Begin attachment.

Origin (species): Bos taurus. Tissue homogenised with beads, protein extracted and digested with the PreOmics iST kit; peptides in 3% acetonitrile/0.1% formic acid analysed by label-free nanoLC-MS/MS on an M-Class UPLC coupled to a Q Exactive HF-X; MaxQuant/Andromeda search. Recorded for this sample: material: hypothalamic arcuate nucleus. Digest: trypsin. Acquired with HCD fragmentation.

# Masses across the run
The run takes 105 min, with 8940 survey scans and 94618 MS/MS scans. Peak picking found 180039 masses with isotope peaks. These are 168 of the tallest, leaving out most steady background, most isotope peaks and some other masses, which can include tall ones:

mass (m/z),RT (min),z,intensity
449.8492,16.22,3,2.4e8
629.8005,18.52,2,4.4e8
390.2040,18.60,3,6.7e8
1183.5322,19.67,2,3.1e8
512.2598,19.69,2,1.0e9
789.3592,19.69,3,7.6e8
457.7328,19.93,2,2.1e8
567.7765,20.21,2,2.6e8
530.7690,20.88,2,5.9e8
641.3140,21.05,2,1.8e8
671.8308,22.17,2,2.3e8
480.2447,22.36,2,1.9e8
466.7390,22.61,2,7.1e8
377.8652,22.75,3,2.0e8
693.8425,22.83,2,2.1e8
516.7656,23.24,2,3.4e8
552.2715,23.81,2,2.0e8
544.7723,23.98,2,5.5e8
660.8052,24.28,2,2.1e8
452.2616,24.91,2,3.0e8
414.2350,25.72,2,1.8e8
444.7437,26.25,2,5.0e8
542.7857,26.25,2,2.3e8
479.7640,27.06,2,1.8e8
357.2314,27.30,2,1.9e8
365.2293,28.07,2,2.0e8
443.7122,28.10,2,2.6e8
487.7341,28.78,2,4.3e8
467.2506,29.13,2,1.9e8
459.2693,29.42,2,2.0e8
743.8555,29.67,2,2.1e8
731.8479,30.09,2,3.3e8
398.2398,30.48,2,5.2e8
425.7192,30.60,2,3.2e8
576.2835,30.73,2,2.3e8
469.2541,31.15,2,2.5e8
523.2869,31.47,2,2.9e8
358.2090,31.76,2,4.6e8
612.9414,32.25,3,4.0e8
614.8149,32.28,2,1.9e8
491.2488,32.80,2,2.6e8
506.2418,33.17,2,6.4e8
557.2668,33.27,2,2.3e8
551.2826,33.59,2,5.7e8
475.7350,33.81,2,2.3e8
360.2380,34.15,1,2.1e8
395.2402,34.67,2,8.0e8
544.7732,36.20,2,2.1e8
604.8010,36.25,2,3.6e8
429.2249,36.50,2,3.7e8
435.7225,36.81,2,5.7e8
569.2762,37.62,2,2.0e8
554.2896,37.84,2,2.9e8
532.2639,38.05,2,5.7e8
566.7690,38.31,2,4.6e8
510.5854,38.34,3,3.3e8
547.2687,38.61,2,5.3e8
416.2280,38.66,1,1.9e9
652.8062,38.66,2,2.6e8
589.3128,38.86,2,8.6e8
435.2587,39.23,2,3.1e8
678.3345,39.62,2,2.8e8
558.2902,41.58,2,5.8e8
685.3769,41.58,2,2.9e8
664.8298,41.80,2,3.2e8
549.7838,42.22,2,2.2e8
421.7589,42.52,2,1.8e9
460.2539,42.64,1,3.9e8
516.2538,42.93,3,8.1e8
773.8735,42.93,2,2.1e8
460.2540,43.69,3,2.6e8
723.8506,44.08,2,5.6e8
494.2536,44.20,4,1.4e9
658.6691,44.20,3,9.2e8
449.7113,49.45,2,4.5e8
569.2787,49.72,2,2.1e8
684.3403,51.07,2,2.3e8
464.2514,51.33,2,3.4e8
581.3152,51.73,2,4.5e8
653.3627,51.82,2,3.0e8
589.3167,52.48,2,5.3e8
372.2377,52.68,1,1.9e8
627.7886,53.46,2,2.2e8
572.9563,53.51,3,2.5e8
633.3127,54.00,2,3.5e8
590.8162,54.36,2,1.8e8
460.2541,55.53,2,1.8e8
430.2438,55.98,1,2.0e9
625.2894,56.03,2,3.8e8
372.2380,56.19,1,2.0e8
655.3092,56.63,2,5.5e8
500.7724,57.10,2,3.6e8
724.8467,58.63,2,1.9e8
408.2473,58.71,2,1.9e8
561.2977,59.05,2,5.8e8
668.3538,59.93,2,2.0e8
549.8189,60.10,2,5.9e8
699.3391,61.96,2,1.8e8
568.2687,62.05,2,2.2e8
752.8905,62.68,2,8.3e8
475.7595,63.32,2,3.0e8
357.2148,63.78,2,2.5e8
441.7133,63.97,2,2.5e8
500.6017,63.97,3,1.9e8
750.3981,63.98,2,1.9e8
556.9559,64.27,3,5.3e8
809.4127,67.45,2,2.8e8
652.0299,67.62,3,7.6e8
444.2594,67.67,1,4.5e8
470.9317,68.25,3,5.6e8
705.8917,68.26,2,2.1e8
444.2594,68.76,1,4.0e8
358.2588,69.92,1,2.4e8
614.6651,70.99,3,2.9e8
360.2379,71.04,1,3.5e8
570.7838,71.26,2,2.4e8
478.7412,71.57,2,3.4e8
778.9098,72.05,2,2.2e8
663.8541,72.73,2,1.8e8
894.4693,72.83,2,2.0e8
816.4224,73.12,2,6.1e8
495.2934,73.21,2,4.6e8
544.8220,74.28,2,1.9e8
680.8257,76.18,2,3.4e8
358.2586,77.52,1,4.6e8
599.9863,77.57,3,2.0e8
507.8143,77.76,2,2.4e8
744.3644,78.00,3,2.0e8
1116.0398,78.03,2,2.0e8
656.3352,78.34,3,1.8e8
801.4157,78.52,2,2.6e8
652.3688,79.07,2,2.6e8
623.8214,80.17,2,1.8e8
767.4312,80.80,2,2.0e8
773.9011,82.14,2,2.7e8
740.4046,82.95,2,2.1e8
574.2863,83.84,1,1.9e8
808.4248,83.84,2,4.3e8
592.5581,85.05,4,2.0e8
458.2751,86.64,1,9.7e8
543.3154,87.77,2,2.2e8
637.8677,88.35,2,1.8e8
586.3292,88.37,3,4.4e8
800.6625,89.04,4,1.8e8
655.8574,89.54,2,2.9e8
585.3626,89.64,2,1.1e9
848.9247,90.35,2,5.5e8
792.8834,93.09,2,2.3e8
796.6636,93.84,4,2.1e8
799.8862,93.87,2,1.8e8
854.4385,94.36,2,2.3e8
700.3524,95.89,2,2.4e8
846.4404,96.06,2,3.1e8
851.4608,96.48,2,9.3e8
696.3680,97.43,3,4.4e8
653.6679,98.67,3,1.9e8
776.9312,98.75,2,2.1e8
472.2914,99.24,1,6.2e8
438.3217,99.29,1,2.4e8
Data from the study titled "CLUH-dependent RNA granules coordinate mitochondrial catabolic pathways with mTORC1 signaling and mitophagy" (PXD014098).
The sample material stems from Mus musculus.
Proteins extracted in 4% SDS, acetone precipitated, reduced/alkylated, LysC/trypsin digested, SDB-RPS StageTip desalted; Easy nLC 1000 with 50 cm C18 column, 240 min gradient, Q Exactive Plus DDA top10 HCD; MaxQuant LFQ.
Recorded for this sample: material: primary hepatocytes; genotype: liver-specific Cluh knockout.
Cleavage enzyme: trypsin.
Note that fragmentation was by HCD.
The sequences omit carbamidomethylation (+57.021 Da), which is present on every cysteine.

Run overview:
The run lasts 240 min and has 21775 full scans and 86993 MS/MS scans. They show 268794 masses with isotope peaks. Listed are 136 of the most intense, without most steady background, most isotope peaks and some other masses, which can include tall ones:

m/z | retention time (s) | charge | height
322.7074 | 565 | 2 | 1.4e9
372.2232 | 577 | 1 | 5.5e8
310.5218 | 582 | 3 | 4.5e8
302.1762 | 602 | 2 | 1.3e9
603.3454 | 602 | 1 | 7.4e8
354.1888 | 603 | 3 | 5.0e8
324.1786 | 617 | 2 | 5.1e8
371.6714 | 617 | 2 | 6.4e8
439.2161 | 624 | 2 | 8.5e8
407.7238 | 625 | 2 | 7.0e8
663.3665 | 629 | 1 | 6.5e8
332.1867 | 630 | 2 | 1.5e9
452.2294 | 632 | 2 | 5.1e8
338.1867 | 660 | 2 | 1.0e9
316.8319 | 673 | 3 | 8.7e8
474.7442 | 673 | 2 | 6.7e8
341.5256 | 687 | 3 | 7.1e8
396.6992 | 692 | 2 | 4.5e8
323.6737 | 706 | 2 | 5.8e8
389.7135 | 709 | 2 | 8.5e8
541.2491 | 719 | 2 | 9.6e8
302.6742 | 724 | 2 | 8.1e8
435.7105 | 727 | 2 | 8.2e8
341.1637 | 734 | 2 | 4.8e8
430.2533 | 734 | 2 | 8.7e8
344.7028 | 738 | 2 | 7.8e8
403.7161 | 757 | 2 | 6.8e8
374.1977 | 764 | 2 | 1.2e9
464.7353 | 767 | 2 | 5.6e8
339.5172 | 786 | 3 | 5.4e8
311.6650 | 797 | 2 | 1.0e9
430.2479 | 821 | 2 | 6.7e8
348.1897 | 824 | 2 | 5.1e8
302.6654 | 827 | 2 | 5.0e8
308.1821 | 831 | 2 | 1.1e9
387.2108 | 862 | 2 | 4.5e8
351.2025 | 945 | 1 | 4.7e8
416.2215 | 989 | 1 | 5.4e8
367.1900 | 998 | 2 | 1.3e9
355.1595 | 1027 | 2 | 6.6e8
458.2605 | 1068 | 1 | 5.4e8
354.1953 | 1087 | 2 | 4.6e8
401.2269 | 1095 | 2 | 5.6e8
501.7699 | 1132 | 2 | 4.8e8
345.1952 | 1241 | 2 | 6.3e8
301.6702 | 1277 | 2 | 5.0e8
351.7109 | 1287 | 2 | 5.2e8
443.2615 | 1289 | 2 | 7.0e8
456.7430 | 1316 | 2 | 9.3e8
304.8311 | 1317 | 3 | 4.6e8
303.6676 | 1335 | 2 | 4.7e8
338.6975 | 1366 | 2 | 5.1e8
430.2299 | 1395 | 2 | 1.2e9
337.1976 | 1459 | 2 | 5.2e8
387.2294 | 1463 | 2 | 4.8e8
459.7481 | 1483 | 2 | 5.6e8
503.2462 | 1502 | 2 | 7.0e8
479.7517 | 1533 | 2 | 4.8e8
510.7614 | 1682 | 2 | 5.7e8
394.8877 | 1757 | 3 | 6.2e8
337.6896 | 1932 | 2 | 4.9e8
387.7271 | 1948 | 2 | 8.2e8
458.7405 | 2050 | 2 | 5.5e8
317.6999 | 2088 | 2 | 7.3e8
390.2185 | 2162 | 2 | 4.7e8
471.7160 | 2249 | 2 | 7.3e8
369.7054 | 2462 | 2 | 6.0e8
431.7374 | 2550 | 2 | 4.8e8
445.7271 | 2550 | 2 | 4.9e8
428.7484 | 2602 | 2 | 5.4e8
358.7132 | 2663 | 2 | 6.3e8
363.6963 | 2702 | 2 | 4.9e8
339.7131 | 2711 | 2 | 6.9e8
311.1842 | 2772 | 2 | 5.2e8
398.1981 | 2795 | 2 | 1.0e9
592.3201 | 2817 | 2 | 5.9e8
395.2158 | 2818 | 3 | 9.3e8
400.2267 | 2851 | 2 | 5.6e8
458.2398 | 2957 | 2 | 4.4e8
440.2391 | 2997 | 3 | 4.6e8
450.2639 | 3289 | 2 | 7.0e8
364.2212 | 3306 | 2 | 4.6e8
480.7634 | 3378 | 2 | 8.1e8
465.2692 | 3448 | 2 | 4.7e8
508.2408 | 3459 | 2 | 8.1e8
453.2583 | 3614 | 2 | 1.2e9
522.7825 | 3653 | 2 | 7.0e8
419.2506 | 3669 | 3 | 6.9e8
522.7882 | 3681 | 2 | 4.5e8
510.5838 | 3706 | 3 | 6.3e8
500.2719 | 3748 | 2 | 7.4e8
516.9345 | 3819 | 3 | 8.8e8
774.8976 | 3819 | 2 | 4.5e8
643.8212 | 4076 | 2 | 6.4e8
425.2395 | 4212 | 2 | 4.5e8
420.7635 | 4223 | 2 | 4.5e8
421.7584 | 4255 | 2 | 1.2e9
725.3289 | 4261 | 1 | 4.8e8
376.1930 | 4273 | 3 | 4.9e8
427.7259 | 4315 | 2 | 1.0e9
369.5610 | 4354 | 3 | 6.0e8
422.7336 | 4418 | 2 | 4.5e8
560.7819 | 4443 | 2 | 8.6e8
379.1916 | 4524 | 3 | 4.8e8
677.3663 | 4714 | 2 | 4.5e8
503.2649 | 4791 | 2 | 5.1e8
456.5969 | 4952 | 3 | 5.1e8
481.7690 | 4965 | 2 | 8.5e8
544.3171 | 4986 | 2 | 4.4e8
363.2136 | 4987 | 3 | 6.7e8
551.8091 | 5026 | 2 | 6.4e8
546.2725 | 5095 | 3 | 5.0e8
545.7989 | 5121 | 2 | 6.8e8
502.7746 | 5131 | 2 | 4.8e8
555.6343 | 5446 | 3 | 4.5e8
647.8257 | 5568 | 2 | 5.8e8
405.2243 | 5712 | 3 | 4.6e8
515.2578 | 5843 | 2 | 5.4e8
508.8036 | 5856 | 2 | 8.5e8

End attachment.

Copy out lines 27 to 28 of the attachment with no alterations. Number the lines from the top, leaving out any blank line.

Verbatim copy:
542.7857,26.25,2,2.3e8
479.7640,27.06,2,1.8e8